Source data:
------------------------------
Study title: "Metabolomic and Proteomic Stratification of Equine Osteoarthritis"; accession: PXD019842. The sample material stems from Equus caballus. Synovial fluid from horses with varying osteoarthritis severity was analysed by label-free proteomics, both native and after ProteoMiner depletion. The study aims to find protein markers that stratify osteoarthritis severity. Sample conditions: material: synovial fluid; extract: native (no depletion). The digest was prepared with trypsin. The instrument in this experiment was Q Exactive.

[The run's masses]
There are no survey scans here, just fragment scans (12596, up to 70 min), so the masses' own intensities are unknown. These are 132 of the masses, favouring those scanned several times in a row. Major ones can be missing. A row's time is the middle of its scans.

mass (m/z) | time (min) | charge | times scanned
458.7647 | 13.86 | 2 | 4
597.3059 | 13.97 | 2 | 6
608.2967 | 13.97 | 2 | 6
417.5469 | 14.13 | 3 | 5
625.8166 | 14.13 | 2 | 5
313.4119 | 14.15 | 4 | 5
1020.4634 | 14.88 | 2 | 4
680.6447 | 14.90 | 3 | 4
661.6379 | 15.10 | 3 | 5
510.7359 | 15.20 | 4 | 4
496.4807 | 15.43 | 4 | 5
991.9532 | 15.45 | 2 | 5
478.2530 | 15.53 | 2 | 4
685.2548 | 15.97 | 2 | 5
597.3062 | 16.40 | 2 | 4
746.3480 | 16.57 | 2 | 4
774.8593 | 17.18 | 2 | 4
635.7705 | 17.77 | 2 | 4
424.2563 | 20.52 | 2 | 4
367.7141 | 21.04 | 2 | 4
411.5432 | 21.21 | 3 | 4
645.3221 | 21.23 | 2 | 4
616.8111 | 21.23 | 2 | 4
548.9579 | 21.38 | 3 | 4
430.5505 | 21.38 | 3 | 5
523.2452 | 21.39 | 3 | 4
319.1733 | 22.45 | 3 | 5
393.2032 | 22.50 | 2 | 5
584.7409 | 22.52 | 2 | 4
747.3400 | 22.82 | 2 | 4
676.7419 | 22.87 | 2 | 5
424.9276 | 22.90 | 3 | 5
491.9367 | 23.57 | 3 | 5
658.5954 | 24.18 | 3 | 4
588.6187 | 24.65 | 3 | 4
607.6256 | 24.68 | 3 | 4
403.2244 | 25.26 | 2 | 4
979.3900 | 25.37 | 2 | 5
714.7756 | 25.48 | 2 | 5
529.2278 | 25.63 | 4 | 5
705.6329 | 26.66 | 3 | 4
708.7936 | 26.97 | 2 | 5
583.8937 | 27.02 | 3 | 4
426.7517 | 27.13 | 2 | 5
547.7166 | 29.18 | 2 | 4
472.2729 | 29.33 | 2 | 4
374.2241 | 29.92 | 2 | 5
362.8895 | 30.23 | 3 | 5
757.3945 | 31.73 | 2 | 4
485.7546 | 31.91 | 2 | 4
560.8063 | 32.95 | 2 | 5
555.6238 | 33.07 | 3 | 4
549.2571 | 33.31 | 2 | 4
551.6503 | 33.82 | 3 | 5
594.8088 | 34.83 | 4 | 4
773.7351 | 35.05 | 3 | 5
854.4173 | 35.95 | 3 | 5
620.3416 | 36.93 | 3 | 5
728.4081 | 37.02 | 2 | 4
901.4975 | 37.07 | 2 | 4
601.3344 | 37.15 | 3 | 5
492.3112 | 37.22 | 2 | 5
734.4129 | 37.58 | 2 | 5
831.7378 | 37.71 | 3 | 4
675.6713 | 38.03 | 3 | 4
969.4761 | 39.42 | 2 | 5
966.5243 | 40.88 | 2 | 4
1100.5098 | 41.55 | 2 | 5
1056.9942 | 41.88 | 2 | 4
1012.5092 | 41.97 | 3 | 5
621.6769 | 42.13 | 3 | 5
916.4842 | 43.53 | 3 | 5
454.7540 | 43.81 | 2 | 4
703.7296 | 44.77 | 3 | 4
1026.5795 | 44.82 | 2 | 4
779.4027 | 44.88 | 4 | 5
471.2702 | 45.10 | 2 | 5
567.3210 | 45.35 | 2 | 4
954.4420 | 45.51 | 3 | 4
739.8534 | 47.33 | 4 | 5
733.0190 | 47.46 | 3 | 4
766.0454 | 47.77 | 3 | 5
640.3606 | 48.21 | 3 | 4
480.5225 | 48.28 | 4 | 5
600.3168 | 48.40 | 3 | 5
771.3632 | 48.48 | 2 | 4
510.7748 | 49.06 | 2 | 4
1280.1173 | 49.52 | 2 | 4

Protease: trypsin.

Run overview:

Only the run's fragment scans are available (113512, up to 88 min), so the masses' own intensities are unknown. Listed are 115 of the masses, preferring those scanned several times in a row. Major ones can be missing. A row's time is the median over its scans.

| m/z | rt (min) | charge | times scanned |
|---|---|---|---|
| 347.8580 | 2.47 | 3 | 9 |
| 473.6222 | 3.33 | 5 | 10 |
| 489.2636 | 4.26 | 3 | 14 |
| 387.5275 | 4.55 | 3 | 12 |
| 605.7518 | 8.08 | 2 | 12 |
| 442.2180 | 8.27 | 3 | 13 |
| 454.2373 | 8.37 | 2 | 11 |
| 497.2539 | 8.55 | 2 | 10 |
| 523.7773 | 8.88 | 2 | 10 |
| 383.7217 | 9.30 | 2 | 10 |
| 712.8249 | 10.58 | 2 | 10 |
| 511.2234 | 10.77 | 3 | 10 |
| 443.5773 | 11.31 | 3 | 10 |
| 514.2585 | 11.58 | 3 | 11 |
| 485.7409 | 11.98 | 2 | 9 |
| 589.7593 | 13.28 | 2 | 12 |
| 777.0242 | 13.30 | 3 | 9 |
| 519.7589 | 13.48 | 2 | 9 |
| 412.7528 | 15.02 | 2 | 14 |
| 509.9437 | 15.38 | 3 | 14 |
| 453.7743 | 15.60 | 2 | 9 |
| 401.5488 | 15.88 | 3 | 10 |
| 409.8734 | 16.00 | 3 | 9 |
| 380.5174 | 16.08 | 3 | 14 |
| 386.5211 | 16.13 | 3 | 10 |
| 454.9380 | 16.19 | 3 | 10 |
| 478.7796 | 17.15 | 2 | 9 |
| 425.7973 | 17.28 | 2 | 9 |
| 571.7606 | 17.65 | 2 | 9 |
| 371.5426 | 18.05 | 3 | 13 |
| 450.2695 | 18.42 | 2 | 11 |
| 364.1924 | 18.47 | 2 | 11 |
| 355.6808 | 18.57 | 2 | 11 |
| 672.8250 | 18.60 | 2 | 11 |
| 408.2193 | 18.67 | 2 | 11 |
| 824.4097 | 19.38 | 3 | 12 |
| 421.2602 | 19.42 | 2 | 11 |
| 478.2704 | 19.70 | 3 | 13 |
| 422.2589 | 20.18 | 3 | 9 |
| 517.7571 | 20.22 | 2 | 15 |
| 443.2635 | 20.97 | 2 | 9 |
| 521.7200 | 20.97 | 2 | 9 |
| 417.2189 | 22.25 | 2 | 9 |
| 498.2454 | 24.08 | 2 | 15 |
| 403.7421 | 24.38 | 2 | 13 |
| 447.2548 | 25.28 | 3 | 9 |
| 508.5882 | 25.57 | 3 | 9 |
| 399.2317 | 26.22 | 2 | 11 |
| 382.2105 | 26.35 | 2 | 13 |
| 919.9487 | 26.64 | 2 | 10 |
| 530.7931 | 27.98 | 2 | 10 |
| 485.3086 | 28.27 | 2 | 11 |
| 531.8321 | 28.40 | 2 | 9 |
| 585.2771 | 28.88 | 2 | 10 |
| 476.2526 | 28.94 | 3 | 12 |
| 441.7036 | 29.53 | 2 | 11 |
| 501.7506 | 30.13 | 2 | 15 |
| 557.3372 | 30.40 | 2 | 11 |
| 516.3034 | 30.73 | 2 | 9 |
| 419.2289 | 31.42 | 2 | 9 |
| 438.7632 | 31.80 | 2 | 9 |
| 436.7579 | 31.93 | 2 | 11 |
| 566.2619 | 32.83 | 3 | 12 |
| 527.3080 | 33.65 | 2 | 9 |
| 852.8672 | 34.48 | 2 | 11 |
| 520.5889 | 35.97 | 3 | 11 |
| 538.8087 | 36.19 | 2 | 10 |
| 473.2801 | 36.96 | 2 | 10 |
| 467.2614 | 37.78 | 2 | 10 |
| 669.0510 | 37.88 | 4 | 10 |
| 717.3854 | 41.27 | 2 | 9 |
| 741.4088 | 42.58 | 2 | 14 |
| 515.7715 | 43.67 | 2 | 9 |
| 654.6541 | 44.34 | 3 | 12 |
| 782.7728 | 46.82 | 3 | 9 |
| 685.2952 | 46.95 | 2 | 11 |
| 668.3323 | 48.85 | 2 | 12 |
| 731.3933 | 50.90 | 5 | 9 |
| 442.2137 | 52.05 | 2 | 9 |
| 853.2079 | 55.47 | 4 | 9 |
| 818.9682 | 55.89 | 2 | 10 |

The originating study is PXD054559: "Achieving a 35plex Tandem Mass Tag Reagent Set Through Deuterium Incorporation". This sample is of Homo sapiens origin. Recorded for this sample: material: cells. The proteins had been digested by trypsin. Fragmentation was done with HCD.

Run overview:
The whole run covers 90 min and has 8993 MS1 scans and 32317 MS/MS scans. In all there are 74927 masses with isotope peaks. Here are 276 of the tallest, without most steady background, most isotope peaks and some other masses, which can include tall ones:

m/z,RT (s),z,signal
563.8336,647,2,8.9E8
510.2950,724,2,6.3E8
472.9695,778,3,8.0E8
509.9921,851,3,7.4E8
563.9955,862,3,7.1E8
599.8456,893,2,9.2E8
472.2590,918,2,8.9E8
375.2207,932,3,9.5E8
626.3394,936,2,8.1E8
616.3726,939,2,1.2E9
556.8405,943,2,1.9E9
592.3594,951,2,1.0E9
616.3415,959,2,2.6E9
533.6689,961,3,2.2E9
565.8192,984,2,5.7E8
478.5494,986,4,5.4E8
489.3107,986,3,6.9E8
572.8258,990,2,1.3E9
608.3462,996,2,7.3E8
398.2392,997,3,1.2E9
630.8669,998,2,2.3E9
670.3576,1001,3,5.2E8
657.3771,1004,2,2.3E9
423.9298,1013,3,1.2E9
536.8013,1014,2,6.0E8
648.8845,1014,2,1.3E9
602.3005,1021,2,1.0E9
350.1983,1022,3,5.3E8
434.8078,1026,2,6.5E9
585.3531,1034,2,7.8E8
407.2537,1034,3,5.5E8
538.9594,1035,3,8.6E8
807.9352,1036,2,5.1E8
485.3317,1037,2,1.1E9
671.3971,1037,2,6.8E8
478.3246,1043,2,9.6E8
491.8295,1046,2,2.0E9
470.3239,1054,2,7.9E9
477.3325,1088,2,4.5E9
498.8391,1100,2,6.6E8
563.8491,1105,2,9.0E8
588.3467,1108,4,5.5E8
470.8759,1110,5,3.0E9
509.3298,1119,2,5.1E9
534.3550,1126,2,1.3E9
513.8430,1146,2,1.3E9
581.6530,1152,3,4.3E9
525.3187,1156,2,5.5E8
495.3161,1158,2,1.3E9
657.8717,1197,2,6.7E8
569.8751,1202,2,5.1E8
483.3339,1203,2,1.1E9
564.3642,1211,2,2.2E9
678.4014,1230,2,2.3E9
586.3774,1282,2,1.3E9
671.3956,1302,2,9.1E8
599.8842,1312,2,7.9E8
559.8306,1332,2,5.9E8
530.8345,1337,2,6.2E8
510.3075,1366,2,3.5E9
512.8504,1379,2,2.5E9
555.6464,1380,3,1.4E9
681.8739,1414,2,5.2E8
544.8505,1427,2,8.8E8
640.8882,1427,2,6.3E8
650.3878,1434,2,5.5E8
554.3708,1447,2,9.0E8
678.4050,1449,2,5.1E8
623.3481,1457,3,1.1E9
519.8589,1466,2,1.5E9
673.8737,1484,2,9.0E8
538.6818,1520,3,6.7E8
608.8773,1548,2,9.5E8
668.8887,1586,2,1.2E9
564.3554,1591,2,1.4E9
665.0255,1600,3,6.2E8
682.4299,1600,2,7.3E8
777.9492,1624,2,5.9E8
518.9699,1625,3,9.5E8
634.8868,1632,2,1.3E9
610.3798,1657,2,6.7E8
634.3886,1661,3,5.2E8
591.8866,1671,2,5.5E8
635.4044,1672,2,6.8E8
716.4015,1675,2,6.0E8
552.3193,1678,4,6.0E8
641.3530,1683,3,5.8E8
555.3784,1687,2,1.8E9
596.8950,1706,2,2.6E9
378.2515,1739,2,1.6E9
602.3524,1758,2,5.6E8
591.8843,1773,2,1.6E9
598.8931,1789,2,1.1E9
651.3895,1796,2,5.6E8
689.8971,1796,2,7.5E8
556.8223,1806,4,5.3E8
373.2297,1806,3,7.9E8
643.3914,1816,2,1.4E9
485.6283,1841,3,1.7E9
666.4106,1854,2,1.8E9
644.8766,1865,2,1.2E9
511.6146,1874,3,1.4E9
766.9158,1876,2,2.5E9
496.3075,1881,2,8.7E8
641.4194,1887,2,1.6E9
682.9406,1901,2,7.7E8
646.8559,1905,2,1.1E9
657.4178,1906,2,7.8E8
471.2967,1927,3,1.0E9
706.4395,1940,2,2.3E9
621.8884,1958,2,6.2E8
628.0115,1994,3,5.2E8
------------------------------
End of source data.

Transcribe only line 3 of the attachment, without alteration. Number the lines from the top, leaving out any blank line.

There are no survey scans here, just fragment scans (12596, up to 70 min), so the masses' own intensities are unknown. These are 132 of the masses, favouring those scanned several times in a row. Major ones can be missing. A row's time is the middle of its scans.